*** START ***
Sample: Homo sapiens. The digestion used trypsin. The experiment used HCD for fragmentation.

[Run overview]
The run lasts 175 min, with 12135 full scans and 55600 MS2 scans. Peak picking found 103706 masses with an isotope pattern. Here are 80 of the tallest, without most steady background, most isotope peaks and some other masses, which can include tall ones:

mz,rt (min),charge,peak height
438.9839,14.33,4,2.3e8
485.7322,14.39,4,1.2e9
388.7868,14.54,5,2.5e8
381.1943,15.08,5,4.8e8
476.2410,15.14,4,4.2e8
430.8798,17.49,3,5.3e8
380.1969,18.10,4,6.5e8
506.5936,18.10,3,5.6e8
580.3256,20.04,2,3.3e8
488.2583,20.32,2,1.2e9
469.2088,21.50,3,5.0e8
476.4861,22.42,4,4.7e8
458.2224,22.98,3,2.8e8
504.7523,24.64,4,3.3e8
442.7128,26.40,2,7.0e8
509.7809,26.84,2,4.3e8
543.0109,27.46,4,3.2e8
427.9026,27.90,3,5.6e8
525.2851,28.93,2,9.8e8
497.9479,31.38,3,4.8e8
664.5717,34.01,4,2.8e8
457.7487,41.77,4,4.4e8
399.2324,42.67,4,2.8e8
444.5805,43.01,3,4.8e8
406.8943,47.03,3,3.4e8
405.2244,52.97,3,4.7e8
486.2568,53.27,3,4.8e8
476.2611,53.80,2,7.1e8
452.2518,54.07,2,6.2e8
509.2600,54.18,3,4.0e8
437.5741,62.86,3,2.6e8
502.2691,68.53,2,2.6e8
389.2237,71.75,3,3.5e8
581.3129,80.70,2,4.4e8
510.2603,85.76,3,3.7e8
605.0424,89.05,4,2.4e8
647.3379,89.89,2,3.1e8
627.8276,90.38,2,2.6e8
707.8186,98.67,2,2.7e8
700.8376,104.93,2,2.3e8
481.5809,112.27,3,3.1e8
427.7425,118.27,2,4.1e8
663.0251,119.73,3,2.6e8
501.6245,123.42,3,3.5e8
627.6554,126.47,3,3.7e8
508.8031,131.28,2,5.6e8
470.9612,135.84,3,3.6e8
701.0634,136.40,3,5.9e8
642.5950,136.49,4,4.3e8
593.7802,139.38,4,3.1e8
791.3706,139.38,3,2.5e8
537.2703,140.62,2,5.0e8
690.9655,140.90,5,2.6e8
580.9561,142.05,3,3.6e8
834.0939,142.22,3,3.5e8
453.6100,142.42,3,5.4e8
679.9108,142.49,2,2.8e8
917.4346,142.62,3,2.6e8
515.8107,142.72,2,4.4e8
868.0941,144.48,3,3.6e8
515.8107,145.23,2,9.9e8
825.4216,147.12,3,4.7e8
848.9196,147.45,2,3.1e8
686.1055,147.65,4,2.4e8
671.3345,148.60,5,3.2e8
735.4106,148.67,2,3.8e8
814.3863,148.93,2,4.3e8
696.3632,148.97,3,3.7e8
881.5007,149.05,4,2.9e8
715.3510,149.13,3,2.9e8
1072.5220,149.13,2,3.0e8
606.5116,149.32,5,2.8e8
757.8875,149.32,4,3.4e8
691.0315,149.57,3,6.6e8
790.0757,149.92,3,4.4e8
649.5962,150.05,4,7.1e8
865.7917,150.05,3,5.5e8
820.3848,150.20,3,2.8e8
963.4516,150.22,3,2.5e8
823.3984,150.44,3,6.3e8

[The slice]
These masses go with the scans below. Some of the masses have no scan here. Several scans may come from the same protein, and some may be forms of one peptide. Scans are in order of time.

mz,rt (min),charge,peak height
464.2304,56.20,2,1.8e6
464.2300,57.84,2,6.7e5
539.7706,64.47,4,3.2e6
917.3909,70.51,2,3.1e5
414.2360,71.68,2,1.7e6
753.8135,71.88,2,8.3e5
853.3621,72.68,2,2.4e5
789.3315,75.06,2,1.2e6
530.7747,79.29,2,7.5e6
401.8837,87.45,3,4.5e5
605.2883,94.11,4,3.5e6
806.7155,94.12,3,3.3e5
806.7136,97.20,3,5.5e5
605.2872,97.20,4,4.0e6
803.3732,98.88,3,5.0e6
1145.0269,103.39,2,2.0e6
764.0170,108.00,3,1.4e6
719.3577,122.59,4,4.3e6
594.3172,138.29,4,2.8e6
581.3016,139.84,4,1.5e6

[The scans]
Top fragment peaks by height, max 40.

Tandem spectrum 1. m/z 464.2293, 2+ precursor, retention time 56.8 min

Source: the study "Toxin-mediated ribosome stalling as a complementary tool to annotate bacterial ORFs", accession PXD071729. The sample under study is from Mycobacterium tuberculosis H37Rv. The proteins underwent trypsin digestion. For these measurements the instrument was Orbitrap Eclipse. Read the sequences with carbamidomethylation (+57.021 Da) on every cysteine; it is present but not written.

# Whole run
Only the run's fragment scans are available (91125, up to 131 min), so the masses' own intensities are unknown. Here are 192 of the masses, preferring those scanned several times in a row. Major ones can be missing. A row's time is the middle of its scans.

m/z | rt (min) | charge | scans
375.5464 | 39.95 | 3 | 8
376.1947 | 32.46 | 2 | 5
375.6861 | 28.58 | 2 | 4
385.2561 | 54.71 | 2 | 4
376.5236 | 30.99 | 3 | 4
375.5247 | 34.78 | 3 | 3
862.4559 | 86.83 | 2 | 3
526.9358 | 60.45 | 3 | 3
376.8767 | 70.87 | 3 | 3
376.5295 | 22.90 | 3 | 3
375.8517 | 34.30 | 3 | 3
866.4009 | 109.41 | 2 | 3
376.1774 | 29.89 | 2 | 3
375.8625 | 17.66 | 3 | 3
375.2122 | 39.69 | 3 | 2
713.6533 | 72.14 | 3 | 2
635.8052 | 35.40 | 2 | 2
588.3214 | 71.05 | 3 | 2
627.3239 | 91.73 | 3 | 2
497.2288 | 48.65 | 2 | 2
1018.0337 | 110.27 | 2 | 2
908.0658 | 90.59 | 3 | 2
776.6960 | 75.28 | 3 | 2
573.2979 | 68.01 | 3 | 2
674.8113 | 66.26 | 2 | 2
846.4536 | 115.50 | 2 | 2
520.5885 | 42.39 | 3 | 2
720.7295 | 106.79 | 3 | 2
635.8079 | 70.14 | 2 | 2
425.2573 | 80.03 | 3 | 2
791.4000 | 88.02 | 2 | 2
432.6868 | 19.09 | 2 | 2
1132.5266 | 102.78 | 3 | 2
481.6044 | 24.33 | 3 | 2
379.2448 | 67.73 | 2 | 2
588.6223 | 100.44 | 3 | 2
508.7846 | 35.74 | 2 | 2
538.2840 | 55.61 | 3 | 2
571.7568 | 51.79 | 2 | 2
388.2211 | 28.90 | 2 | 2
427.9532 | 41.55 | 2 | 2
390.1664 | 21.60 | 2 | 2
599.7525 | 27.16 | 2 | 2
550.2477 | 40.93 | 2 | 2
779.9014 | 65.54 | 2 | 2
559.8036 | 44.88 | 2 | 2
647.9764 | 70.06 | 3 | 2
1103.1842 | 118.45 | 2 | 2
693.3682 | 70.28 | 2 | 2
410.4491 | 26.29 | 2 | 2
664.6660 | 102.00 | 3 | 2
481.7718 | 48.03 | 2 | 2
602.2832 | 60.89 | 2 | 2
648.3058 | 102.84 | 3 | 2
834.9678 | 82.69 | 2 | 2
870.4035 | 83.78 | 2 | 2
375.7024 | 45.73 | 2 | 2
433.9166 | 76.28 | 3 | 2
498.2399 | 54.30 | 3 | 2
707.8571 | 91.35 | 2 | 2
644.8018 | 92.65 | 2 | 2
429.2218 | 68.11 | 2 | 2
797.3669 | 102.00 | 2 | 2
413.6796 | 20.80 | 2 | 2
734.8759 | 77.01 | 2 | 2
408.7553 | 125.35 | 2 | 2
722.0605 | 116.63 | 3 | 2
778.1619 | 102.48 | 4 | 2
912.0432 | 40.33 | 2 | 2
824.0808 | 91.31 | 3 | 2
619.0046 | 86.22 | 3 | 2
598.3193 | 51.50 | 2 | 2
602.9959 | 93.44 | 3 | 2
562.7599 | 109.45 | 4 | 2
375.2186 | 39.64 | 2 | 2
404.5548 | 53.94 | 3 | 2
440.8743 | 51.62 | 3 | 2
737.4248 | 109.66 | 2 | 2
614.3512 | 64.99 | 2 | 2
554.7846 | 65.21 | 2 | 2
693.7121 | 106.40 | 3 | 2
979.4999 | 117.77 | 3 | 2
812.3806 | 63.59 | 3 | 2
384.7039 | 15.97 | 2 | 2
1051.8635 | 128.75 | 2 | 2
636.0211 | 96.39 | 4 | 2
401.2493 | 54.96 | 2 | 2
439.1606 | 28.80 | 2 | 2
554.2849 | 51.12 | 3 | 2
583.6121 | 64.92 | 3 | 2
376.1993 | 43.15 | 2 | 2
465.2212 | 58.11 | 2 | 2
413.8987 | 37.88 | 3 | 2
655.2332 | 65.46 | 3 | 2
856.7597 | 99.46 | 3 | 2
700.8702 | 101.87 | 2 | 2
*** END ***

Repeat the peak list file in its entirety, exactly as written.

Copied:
Sample: Homo sapiens. The digestion used trypsin. The experiment used HCD for fragmentation.

[Run overview]
The run lasts 175 min, with 12135 full scans and 55600 MS2 scans. Peak picking found 103706 masses with an isotope pattern. Here are 80 of the tallest, without most steady background, most isotope peaks and some other masses, which can include tall ones:

mz,rt (min),charge,peak height
438.9839,14.33,4,2.3e8
485.7322,14.39,4,1.2e9
388.7868,14.54,5,2.5e8
381.1943,15.08,5,4.8e8
476.2410,15.14,4,4.2e8
430.8798,17.49,3,5.3e8
380.1969,18.10,4,6.5e8
506.5936,18.10,3,5.6e8
580.3256,20.04,2,3.3e8
488.2583,20.32,2,1.2e9
469.2088,21.50,3,5.0e8
476.4861,22.42,4,4.7e8
458.2224,22.98,3,2.8e8
504.7523,24.64,4,3.3e8
442.7128,26.40,2,7.0e8
509.7809,26.84,2,4.3e8
543.0109,27.46,4,3.2e8
427.9026,27.90,3,5.6e8
525.2851,28.93,2,9.8e8
497.9479,31.38,3,4.8e8
664.5717,34.01,4,2.8e8
457.7487,41.77,4,4.4e8
399.2324,42.67,4,2.8e8
444.5805,43.01,3,4.8e8
406.8943,47.03,3,3.4e8
405.2244,52.97,3,4.7e8
486.2568,53.27,3,4.8e8
476.2611,53.80,2,7.1e8
452.2518,54.07,2,6.2e8
509.2600,54.18,3,4.0e8
437.5741,62.86,3,2.6e8
502.2691,68.53,2,2.6e8
389.2237,71.75,3,3.5e8
581.3129,80.70,2,4.4e8
510.2603,85.76,3,3.7e8
605.0424,89.05,4,2.4e8
647.3379,89.89,2,3.1e8
627.8276,90.38,2,2.6e8
707.8186,98.67,2,2.7e8
700.8376,104.93,2,2.3e8
481.5809,112.27,3,3.1e8
427.7425,118.27,2,4.1e8
663.0251,119.73,3,2.6e8
501.6245,123.42,3,3.5e8
627.6554,126.47,3,3.7e8
508.8031,131.28,2,5.6e8
470.9612,135.84,3,3.6e8
701.0634,136.40,3,5.9e8
642.5950,136.49,4,4.3e8
593.7802,139.38,4,3.1e8
791.3706,139.38,3,2.5e8
537.2703,140.62,2,5.0e8
690.9655,140.90,5,2.6e8
580.9561,142.05,3,3.6e8
834.0939,142.22,3,3.5e8
453.6100,142.42,3,5.4e8
679.9108,142.49,2,2.8e8
917.4346,142.62,3,2.6e8
515.8107,142.72,2,4.4e8
868.0941,144.48,3,3.6e8
515.8107,145.23,2,9.9e8
825.4216,147.12,3,4.7e8
848.9196,147.45,2,3.1e8
686.1055,147.65,4,2.4e8
671.3345,148.60,5,3.2e8
735.4106,148.67,2,3.8e8
814.3863,148.93,2,4.3e8
696.3632,148.97,3,3.7e8
881.5007,149.05,4,2.9e8
715.3510,149.13,3,2.9e8
1072.5220,149.13,2,3.0e8
606.5116,149.32,5,2.8e8
757.8875,149.32,4,3.4e8
691.0315,149.57,3,6.6e8
790.0757,149.92,3,4.4e8
649.5962,150.05,4,7.1e8
865.7917,150.05,3,5.5e8
820.3848,150.20,3,2.8e8
963.4516,150.22,3,2.5e8
823.3984,150.44,3,6.3e8

[The slice]
These masses go with the scans below. Some of the masses have no scan here. Several scans may come from the same protein, and some may be forms of one peptide. Scans are in order of time.

mz,rt (min),charge,peak height
464.2304,56.20,2,1.8e6
464.2300,57.84,2,6.7e5
539.7706,64.47,4,3.2e6
917.3909,70.51,2,3.1e5
414.2360,71.68,2,1.7e6
753.8135,71.88,2,8.3e5
853.3621,72.68,2,2.4e5
789.3315,75.06,2,1.2e6
530.7747,79.29,2,7.5e6
401.8837,87.45,3,4.5e5
605.2883,94.11,4,3.5e6
806.7155,94.12,3,3.3e5
806.7136,97.20,3,5.5e5
605.2872,97.20,4,4.0e6
803.3732,98.88,3,5.0e6
1145.0269,103.39,2,2.0e6
764.0170,108.00,3,1.4e6
719.3577,122.59,4,4.3e6
594.3172,138.29,4,2.8e6
581.3016,139.84,4,1.5e6

[The scans]
Top fragment peaks by height, max 40.

Tandem spectrum 1. m/z 464.2293, 2+ precursor, retention time 56.8 min

Source: the study "Toxin-mediated ribosome stalling as a complementary tool to annotate bacterial ORFs", accession PXD071729. The sample under study is from Mycobacterium tuberculosis H37Rv. The proteins underwent trypsin digestion. For these measurements the instrument was Orbitrap Eclipse. Read the sequences with carbamidomethylation (+57.021 Da) on every cysteine; it is present but not written.

# Whole run
Only the run's fragment scans are available (91125, up to 131 min), so the masses' own intensities are unknown. Here are 192 of the masses, preferring those scanned several times in a row. Major ones can be missing. A row's time is the middle of its scans.

m/z | rt (min) | charge | scans
375.5464 | 39.95 | 3 | 8
376.1947 | 32.46 | 2 | 5
375.6861 | 28.58 | 2 | 4
385.2561 | 54.71 | 2 | 4
376.5236 | 30.99 | 3 | 4
375.5247 | 34.78 | 3 | 3
862.4559 | 86.83 | 2 | 3
526.9358 | 60.45 | 3 | 3
376.8767 | 70.87 | 3 | 3
376.5295 | 22.90 | 3 | 3
375.8517 | 34.30 | 3 | 3
866.4009 | 109.41 | 2 | 3
376.1774 | 29.89 | 2 | 3
375.8625 | 17.66 | 3 | 3
375.2122 | 39.69 | 3 | 2
713.6533 | 72.14 | 3 | 2
635.8052 | 35.40 | 2 | 2
588.3214 | 71.05 | 3 | 2
627.3239 | 91.73 | 3 | 2
497.2288 | 48.65 | 2 | 2
1018.0337 | 110.27 | 2 | 2
908.0658 | 90.59 | 3 | 2
776.6960 | 75.28 | 3 | 2
573.2979 | 68.01 | 3 | 2
674.8113 | 66.26 | 2 | 2
846.4536 | 115.50 | 2 | 2
520.5885 | 42.39 | 3 | 2
720.7295 | 106.79 | 3 | 2
635.8079 | 70.14 | 2 | 2
425.2573 | 80.03 | 3 | 2
791.4000 | 88.02 | 2 | 2
432.6868 | 19.09 | 2 | 2
1132.5266 | 102.78 | 3 | 2
481.6044 | 24.33 | 3 | 2
379.2448 | 67.73 | 2 | 2
588.6223 | 100.44 | 3 | 2
508.7846 | 35.74 | 2 | 2
538.2840 | 55.61 | 3 | 2
571.7568 | 51.79 | 2 | 2
388.2211 | 28.90 | 2 | 2
427.9532 | 41.55 | 2 | 2
390.1664 | 21.60 | 2 | 2
599.7525 | 27.16 | 2 | 2
550.2477 | 40.93 | 2 | 2
779.9014 | 65.54 | 2 | 2
559.8036 | 44.88 | 2 | 2
647.9764 | 70.06 | 3 | 2
1103.1842 | 118.45 | 2 | 2
693.3682 | 70.28 | 2 | 2
410.4491 | 26.29 | 2 | 2
664.6660 | 102.00 | 3 | 2
481.7718 | 48.03 | 2 | 2
602.2832 | 60.89 | 2 | 2
648.3058 | 102.84 | 3 | 2
834.9678 | 82.69 | 2 | 2
870.4035 | 83.78 | 2 | 2
375.7024 | 45.73 | 2 | 2
433.9166 | 76.28 | 3 | 2
498.2399 | 54.30 | 3 | 2
707.8571 | 91.35 | 2 | 2
644.8018 | 92.65 | 2 | 2
429.2218 | 68.11 | 2 | 2
797.3669 | 102.00 | 2 | 2
413.6796 | 20.80 | 2 | 2
734.8759 | 77.01 | 2 | 2
408.7553 | 125.35 | 2 | 2
722.0605 | 116.63 | 3 | 2
778.1619 | 102.48 | 4 | 2
912.0432 | 40.33 | 2 | 2
824.0808 | 91.31 | 3 | 2
619.0046 | 86.22 | 3 | 2
598.3193 | 51.50 | 2 | 2
602.9959 | 93.44 | 3 | 2
562.7599 | 109.45 | 4 | 2
375.2186 | 39.64 | 2 | 2
404.5548 | 53.94 | 3 | 2
440.8743 | 51.62 | 3 | 2
737.4248 | 109.66 | 2 | 2
614.3512 | 64.99 | 2 | 2
554.7846 | 65.21 | 2 | 2
693.7121 | 106.40 | 3 | 2
979.4999 | 117.77 | 3 | 2
812.3806 | 63.59 | 3 | 2
384.7039 | 15.97 | 2 | 2
1051.8635 | 128.75 | 2 | 2
636.0211 | 96.39 | 4 | 2
401.2493 | 54.96 | 2 | 2
439.1606 | 28.80 | 2 | 2
554.2849 | 51.12 | 3 | 2
583.6121 | 64.92 | 3 | 2
376.1993 | 43.15 | 2 | 2
465.2212 | 58.11 | 2 | 2
413.8987 | 37.88 | 3 | 2
655.2332 | 65.46 | 3 | 2
856.7597 | 99.46 | 3 | 2
700.8702 | 101.87 | 2 | 2